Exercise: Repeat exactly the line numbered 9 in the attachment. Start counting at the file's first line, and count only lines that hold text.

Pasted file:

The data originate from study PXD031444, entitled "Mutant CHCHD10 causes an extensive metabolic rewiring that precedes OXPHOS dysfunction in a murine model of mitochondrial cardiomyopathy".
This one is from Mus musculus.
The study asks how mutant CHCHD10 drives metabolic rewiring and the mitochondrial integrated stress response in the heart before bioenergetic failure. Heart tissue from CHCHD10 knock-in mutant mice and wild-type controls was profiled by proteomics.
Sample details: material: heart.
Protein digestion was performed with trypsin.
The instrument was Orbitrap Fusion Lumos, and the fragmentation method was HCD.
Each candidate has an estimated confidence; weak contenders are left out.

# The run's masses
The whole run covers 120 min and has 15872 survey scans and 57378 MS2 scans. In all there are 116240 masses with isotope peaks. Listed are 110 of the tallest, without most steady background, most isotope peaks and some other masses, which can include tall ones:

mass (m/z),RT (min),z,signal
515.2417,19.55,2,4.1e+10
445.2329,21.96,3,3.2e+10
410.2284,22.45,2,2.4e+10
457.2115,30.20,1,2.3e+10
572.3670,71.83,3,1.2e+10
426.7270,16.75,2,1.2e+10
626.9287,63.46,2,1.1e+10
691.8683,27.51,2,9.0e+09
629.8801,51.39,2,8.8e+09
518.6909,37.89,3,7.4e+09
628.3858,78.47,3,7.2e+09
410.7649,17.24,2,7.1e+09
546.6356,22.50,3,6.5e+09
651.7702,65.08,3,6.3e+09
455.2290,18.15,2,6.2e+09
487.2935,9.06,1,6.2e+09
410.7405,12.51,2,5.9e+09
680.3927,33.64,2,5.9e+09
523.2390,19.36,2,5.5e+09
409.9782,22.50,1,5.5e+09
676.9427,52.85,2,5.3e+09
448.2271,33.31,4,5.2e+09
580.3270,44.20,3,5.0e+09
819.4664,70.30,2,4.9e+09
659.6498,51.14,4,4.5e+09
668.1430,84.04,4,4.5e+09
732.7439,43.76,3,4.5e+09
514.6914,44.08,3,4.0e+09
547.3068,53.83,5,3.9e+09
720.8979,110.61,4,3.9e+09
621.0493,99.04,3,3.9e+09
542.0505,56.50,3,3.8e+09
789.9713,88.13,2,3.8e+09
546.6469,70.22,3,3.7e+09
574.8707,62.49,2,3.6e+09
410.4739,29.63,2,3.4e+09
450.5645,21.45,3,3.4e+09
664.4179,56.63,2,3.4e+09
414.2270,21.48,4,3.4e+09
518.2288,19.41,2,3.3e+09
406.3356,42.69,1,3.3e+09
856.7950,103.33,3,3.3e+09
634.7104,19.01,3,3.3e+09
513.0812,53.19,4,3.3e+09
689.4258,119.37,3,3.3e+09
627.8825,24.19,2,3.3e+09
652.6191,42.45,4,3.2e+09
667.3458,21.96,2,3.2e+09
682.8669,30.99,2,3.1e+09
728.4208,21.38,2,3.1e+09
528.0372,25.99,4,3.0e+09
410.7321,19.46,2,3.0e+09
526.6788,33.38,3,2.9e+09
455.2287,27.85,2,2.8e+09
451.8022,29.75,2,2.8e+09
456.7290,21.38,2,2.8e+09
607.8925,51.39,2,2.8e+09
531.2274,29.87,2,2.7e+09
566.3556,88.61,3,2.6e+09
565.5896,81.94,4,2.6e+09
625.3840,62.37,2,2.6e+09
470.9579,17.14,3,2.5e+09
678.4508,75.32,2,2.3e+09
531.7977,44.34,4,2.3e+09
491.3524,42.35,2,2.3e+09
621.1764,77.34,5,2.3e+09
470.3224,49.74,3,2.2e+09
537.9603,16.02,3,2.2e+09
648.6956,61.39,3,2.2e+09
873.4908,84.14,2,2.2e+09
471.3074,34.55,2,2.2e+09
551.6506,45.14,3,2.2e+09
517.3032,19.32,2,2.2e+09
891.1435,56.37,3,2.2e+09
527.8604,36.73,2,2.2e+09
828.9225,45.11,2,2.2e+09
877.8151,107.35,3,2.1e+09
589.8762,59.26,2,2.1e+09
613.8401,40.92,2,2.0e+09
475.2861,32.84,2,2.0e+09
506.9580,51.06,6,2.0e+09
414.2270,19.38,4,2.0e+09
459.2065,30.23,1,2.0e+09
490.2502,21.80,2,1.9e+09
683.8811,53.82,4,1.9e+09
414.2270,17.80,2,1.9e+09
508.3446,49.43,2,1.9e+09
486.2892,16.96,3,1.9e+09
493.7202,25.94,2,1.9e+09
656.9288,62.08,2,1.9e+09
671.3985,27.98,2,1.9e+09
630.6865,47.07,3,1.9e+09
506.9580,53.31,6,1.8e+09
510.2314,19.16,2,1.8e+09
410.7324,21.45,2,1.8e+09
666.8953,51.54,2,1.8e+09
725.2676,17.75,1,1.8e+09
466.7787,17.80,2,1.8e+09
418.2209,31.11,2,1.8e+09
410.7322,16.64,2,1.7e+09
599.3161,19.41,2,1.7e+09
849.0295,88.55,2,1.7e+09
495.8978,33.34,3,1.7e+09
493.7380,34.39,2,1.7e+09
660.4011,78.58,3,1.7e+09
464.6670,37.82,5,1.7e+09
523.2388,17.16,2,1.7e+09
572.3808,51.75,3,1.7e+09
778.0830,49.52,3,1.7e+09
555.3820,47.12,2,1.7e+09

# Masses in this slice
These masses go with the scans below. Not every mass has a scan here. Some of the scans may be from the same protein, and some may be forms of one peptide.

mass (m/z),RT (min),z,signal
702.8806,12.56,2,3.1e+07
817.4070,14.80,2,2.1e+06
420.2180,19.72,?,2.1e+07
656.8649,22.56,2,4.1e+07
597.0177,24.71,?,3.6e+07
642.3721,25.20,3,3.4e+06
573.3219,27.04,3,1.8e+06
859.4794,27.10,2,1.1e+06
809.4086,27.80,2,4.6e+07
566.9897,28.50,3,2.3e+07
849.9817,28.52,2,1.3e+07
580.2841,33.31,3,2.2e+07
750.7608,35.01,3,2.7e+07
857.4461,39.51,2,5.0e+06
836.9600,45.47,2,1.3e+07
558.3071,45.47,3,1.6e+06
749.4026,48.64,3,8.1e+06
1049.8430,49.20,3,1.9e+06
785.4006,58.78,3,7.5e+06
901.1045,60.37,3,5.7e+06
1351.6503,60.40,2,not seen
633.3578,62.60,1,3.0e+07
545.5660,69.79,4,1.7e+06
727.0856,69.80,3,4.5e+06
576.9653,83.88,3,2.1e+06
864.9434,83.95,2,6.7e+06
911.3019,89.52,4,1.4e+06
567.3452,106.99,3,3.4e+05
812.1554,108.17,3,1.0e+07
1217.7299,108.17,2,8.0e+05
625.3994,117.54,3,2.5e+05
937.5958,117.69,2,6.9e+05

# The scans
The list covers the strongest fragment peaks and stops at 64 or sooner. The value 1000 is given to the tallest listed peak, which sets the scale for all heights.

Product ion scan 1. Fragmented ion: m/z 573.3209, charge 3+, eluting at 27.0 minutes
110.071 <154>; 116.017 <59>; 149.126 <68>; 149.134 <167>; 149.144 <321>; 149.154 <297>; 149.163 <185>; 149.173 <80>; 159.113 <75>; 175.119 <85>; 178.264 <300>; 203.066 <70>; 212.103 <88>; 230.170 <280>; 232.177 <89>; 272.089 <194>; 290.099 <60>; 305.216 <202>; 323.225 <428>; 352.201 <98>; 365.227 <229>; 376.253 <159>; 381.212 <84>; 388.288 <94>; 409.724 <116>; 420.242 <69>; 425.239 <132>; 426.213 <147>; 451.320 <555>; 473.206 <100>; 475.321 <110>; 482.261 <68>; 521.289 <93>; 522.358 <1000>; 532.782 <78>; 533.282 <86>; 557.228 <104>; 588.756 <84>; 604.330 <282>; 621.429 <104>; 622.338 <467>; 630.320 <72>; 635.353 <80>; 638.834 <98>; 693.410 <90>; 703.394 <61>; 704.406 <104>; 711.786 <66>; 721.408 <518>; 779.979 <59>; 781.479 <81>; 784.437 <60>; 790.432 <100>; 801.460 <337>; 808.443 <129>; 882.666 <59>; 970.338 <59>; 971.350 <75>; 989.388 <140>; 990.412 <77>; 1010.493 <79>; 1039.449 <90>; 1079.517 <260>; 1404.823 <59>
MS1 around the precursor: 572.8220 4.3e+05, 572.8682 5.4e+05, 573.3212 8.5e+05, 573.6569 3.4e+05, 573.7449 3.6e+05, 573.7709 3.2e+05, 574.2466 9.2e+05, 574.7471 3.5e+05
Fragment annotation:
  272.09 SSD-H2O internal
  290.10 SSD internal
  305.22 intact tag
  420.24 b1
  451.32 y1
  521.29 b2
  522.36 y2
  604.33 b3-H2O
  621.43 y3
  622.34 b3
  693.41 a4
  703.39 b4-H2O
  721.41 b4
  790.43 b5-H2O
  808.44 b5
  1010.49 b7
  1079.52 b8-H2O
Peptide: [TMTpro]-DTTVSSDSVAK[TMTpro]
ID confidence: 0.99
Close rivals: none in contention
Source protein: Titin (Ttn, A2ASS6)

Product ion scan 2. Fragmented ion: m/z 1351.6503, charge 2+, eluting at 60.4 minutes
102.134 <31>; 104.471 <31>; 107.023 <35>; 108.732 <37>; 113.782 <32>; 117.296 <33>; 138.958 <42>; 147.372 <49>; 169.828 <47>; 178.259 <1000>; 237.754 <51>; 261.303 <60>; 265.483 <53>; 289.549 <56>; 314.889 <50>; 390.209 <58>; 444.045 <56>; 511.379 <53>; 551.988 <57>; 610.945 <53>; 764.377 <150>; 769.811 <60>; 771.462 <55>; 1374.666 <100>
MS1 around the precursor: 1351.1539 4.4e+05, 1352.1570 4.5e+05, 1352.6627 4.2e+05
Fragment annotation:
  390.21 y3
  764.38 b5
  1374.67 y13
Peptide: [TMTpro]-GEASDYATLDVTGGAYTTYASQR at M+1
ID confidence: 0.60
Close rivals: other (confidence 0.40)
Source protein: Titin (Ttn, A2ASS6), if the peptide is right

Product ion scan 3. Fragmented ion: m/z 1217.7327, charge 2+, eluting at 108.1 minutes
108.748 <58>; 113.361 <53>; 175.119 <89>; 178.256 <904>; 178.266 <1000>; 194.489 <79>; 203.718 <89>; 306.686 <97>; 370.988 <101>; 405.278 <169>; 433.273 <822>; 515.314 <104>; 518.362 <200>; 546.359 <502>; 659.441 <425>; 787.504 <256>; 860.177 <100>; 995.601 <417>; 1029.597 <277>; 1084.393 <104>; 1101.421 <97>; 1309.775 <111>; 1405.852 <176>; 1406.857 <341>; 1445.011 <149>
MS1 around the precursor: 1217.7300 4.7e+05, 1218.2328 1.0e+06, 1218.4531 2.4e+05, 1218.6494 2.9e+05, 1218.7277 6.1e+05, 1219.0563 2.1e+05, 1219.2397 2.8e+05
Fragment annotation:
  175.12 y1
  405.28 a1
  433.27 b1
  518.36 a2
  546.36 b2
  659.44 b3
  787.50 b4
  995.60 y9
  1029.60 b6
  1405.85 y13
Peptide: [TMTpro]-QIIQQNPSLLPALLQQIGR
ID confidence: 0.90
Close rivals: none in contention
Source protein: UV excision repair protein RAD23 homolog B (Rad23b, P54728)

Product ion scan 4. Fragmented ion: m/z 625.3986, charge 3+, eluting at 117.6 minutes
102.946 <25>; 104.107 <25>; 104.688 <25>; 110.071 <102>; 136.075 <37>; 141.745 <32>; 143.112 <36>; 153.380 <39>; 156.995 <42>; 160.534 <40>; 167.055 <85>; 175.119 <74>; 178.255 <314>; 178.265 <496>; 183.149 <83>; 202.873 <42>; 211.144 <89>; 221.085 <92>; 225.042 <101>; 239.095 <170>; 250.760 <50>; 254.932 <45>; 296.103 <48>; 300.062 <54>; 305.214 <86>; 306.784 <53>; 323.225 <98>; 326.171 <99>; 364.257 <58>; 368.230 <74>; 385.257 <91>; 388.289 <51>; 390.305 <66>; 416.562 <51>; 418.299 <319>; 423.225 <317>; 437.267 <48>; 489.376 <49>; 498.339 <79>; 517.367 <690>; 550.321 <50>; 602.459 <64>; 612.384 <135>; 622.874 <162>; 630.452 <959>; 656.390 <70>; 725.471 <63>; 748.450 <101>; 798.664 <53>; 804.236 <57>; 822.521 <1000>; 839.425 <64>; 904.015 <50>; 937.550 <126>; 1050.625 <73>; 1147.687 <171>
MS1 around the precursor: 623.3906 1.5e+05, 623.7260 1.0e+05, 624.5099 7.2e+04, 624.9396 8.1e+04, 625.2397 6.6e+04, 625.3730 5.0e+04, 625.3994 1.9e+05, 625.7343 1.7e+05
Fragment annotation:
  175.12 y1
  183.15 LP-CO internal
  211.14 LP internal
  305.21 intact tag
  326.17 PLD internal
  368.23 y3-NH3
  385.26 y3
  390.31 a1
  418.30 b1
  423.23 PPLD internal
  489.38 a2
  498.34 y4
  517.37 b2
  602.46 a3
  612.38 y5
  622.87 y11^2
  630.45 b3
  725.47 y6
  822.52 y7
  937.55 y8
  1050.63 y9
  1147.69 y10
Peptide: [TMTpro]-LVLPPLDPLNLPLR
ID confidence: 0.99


The whole run covers 120 min and has 15872 survey scans and 57378 MS2 scans. In all there are 116240 masses with isotope peaks. Listed are 110 of the tallest, without most steady background, most isotope peaks and some other masses, which can include tall ones: